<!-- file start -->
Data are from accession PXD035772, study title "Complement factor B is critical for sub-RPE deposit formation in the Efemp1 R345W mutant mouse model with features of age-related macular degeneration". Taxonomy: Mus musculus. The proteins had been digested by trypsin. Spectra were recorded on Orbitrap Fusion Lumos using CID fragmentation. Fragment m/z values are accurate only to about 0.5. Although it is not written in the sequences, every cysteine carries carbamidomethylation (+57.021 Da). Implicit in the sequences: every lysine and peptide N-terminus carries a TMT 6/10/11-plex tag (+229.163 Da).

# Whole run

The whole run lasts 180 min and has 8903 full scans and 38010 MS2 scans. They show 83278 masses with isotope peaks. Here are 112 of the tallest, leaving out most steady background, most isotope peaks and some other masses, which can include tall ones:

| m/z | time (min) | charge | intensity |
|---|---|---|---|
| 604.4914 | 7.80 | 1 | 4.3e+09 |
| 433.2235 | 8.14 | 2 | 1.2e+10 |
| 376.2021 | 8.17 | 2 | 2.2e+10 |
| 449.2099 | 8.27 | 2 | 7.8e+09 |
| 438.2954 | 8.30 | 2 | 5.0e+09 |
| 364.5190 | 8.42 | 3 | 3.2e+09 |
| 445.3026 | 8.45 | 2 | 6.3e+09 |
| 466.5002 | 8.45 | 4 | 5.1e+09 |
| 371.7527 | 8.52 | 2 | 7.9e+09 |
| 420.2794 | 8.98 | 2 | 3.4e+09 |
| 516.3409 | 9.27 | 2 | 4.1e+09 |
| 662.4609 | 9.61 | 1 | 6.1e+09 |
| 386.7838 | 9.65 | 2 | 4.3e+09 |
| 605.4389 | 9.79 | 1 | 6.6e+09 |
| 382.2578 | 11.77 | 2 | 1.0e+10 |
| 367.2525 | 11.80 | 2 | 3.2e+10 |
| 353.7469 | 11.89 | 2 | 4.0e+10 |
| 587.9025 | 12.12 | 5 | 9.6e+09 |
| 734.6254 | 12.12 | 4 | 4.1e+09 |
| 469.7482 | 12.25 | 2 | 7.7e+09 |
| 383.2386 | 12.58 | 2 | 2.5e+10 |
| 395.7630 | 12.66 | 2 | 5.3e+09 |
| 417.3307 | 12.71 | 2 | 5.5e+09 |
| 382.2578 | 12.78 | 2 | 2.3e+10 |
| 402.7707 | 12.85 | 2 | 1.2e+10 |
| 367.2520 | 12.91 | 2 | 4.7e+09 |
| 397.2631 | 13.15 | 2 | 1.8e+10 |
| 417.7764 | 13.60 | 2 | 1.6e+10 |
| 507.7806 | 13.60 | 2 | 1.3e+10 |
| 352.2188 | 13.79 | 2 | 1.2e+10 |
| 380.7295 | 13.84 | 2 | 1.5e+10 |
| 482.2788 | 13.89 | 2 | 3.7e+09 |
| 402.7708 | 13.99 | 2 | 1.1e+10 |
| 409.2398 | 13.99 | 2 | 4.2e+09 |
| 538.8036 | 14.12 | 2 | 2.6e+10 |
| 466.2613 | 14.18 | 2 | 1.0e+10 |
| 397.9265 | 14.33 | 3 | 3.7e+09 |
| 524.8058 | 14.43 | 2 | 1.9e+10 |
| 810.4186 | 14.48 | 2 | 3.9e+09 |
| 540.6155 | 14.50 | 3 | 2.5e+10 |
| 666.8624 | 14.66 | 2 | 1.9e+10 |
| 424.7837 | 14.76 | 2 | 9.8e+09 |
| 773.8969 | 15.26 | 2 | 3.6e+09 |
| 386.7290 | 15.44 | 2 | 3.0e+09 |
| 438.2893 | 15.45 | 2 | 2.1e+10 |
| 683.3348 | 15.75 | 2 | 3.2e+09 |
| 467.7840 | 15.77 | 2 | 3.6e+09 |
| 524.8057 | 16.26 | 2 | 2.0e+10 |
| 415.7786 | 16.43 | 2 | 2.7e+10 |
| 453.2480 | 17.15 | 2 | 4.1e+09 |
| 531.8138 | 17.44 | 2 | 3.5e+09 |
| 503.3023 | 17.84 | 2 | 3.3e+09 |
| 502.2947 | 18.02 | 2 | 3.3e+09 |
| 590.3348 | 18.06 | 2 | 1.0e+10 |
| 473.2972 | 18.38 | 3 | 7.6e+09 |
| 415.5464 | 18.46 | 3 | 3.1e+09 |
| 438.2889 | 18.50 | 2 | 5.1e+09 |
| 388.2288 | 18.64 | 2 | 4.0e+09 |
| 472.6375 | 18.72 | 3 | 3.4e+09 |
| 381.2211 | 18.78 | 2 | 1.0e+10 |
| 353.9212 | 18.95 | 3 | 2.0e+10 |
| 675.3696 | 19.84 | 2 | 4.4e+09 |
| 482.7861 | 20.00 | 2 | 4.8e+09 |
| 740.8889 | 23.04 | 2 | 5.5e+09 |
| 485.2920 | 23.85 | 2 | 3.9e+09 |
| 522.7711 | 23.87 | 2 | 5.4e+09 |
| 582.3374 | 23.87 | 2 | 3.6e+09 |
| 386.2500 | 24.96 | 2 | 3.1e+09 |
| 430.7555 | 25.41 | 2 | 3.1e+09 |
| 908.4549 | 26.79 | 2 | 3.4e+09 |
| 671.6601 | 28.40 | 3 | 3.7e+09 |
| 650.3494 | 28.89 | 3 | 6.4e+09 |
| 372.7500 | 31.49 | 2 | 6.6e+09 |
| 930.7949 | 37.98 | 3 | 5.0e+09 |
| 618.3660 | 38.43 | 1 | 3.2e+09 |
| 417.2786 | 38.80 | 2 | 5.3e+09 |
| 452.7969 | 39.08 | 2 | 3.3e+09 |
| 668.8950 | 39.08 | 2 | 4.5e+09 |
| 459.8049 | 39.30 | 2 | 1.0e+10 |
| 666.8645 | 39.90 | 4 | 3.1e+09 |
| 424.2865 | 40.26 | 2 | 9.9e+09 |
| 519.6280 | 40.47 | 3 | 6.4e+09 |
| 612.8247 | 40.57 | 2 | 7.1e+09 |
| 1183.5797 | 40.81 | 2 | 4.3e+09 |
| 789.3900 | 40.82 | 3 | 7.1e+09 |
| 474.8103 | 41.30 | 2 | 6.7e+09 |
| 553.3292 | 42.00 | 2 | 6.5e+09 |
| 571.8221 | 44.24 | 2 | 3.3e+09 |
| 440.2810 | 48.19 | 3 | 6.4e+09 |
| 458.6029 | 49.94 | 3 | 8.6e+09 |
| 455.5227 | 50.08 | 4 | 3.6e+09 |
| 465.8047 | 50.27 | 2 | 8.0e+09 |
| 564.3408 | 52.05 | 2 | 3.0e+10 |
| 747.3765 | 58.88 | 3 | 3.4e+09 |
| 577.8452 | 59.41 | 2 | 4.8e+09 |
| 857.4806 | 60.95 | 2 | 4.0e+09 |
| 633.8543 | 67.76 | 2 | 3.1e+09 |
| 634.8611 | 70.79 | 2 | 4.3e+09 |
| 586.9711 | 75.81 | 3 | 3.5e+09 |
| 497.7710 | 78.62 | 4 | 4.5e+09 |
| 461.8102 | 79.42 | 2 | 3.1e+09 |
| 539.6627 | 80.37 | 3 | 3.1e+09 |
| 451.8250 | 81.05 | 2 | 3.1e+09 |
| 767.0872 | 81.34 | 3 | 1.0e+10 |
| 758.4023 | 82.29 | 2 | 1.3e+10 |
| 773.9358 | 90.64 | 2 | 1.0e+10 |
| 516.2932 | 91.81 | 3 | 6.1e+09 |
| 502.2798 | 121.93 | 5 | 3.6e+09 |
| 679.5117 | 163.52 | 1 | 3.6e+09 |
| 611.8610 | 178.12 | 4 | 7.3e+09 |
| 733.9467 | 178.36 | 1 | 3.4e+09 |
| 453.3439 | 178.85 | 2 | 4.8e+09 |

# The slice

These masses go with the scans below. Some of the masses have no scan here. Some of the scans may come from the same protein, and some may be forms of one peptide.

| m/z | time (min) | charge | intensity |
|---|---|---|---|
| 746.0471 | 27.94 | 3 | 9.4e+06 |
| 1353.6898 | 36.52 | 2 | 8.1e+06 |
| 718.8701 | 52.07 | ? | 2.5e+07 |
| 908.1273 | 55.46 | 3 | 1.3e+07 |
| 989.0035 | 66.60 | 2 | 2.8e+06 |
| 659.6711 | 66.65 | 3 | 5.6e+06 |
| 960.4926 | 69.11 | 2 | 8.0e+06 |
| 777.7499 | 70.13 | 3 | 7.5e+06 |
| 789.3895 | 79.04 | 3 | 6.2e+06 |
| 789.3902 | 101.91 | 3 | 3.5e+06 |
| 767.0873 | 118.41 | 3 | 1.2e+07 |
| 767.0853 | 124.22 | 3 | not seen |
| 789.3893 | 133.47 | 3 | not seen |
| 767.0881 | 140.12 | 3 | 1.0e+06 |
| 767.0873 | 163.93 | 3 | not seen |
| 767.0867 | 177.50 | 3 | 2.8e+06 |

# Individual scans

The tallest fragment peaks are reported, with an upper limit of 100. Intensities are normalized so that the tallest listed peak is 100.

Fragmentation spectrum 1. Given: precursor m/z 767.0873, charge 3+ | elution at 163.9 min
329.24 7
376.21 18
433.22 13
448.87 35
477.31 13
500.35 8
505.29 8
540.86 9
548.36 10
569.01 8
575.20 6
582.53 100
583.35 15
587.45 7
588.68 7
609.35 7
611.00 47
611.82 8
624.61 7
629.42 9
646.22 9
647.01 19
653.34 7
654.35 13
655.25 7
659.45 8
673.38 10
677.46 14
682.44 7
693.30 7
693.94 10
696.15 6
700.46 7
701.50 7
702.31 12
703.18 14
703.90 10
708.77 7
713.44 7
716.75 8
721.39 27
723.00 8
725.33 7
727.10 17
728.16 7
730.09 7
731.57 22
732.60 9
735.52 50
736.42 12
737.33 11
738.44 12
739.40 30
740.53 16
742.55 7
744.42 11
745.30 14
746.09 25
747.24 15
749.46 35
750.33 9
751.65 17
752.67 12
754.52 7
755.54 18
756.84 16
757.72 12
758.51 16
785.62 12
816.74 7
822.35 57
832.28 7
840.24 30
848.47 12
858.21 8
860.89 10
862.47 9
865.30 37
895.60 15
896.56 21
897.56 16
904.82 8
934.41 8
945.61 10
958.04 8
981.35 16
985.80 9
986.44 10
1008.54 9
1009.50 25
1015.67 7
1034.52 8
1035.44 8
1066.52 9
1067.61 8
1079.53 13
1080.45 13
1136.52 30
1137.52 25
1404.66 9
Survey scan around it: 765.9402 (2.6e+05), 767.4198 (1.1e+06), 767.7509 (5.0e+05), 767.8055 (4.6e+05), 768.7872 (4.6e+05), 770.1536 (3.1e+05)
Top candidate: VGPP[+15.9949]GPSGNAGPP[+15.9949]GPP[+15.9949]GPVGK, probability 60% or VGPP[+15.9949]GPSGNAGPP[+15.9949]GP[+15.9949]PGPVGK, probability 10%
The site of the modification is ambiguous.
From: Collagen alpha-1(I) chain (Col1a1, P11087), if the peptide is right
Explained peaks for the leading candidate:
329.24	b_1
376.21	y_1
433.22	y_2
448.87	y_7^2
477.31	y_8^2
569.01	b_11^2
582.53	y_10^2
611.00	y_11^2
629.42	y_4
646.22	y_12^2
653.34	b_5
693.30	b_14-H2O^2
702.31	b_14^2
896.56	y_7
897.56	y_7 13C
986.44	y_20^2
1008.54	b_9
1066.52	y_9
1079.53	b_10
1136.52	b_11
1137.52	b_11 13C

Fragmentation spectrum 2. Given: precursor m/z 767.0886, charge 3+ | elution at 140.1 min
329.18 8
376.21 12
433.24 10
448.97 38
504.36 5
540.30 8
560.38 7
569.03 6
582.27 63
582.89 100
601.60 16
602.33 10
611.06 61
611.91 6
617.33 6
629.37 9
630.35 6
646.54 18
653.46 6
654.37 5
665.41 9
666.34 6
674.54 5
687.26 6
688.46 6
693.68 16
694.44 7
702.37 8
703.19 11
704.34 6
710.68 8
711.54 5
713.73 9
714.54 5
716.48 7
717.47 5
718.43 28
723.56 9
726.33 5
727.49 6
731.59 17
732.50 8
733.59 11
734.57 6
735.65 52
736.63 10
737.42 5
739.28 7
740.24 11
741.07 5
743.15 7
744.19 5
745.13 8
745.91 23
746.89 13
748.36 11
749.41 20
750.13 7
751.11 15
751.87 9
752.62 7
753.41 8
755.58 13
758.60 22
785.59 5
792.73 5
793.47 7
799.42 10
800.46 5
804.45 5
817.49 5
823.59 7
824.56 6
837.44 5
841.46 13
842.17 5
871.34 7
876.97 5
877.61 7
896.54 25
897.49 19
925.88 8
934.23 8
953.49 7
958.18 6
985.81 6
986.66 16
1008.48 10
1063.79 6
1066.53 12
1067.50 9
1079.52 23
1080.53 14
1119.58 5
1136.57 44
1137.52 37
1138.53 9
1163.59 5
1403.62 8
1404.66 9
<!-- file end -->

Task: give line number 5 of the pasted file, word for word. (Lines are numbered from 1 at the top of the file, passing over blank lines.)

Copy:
|---|---|---|---|